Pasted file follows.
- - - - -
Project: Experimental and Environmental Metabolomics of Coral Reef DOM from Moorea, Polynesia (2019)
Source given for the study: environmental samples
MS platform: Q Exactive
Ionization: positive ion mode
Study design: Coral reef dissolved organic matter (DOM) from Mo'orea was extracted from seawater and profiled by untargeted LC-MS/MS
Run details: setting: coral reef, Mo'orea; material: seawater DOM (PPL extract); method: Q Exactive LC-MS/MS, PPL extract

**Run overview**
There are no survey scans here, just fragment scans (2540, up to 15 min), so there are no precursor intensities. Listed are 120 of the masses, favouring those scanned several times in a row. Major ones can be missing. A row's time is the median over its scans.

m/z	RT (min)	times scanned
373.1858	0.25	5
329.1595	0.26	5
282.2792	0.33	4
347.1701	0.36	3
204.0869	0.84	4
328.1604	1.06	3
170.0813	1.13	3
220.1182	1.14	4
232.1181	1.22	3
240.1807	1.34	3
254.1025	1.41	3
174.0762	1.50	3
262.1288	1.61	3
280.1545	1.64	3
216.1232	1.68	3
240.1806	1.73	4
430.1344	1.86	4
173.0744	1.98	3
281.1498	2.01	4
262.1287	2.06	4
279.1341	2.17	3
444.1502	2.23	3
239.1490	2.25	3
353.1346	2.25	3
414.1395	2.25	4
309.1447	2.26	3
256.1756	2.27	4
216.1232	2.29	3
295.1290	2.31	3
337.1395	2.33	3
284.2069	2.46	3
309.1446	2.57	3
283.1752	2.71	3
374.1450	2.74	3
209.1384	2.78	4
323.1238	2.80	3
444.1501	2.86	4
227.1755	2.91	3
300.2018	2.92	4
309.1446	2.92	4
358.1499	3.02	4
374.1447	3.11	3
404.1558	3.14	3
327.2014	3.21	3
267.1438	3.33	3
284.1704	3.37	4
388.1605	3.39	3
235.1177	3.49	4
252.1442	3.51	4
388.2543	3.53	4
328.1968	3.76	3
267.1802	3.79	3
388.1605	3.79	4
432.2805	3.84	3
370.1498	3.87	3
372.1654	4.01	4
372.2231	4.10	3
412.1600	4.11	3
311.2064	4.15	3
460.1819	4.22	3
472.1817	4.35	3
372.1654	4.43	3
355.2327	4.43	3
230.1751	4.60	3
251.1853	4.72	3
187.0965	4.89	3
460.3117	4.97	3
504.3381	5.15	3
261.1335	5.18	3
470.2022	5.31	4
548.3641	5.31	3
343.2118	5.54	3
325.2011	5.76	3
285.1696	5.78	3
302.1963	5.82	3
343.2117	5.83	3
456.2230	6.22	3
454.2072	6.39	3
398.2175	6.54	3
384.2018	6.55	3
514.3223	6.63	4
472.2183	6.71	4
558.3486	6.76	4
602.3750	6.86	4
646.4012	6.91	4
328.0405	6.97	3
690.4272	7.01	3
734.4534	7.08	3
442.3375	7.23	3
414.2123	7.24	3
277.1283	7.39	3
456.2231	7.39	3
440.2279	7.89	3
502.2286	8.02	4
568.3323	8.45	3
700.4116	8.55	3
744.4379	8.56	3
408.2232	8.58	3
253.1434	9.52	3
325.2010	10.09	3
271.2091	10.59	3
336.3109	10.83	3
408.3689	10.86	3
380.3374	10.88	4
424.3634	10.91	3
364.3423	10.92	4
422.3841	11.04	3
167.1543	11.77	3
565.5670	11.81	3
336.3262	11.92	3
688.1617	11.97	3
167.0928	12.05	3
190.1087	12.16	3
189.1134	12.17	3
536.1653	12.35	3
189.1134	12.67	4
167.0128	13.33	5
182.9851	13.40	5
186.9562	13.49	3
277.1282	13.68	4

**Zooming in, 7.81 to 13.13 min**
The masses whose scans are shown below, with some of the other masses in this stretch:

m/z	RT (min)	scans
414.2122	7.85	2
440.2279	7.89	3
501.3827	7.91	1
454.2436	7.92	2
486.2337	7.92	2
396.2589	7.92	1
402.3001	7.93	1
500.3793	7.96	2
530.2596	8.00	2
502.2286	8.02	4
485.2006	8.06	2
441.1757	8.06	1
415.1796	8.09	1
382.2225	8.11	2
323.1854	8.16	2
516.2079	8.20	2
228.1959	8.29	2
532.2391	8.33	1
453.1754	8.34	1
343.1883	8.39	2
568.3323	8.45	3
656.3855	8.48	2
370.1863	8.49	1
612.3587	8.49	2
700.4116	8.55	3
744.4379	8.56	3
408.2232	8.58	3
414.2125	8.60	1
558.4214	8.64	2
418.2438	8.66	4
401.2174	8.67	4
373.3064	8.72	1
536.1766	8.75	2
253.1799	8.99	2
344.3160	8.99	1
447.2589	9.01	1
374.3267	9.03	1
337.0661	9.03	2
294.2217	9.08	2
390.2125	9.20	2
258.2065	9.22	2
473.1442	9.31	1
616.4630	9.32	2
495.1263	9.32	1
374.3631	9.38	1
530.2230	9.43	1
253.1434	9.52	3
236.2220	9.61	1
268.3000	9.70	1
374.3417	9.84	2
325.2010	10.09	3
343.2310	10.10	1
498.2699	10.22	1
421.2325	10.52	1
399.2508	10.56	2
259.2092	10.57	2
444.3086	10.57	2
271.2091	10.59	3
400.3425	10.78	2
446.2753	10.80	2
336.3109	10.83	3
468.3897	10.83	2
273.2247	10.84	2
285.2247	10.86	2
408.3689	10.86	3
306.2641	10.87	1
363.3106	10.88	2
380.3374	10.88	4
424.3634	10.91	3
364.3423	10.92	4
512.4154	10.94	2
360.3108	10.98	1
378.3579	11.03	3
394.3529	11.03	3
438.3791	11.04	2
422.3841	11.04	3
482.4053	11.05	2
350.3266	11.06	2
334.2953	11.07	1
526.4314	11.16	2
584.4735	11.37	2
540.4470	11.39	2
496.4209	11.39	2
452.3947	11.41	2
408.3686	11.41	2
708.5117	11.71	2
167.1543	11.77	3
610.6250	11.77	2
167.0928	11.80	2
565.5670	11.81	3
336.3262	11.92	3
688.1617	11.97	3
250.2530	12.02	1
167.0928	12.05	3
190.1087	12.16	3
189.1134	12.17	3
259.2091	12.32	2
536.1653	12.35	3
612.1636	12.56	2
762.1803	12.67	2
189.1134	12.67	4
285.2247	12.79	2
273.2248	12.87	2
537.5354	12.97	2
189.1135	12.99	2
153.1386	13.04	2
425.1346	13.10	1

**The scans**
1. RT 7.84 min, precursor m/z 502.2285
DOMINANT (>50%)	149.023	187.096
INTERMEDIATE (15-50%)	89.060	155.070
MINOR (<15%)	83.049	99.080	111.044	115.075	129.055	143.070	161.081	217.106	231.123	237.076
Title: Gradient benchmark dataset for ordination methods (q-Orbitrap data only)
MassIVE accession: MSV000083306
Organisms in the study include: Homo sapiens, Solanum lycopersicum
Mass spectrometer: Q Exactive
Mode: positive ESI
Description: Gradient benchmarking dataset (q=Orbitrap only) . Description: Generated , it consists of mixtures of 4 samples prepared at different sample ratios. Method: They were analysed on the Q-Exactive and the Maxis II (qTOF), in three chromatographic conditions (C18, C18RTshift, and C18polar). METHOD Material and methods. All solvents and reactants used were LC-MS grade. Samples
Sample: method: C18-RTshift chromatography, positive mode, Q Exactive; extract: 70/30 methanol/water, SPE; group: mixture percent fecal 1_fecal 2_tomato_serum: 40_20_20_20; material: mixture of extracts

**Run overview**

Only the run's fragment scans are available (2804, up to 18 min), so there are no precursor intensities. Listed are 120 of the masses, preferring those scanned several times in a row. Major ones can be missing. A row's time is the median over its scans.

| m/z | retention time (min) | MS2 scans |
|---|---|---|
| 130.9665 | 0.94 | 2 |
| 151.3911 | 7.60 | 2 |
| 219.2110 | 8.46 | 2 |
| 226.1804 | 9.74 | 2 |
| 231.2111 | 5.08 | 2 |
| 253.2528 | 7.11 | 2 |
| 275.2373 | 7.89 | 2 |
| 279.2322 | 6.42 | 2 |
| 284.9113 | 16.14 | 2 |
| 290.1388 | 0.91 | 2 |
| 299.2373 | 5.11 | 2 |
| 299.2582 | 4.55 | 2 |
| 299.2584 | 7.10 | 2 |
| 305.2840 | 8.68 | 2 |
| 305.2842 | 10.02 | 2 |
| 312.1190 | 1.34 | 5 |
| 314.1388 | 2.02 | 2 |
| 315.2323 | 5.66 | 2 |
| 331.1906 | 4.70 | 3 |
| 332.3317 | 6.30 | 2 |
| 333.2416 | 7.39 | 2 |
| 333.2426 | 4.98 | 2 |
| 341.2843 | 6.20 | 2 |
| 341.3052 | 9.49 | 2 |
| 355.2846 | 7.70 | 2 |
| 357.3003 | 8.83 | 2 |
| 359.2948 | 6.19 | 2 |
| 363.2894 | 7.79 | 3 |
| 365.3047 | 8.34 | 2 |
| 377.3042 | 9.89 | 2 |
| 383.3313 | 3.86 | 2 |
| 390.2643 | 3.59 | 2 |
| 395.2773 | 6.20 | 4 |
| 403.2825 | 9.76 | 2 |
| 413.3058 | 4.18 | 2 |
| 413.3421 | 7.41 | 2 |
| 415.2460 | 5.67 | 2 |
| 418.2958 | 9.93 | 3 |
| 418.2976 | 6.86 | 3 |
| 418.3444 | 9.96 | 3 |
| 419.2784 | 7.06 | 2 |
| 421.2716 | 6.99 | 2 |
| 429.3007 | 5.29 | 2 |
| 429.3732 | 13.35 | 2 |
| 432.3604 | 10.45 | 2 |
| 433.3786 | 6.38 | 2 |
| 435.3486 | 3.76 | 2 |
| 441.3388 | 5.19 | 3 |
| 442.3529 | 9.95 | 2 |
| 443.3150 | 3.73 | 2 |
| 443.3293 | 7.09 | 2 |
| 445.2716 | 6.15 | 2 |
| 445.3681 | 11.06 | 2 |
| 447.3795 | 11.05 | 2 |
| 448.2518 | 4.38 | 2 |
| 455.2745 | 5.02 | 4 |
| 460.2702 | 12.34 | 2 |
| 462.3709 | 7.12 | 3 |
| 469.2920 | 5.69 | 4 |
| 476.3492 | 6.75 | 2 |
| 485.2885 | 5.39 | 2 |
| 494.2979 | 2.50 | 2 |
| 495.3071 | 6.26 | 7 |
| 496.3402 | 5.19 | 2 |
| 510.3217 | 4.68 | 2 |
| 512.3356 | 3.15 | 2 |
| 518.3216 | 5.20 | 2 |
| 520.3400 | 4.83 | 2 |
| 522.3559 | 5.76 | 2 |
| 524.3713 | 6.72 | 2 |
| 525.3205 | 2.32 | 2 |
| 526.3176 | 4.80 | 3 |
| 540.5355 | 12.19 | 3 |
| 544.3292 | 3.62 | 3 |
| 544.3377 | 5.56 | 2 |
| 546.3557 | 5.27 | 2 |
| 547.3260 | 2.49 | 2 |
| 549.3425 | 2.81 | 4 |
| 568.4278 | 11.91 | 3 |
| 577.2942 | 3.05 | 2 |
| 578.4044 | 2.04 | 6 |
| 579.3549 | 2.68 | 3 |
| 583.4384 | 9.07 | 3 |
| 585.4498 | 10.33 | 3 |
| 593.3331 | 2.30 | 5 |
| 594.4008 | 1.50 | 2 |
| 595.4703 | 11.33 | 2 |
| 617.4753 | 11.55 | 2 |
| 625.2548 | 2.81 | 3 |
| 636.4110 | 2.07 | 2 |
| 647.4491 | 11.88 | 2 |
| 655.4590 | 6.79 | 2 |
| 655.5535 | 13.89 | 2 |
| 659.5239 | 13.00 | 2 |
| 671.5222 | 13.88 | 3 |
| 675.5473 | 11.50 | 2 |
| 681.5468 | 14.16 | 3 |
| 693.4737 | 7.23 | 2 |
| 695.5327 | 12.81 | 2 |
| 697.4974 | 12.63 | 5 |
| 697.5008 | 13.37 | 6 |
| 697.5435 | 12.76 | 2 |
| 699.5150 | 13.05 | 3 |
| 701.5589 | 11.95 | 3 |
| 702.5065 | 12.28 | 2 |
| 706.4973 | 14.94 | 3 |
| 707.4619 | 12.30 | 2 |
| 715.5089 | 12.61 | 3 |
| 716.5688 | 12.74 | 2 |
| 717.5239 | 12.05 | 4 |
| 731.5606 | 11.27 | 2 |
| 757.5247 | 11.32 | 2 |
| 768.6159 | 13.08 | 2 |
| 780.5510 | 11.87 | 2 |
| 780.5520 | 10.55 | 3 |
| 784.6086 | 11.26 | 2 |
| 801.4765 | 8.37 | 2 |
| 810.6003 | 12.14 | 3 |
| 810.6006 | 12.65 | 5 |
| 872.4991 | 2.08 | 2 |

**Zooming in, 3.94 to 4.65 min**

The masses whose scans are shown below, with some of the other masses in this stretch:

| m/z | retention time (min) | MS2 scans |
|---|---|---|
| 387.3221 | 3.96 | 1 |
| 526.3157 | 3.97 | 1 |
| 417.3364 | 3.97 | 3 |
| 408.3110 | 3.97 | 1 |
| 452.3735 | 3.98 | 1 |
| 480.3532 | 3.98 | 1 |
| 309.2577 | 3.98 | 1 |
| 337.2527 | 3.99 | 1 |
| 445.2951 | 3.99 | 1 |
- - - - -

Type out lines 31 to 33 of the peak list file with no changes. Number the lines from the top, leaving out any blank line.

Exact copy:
444.1502	2.23	3
239.1490	2.25	3
353.1346	2.25	3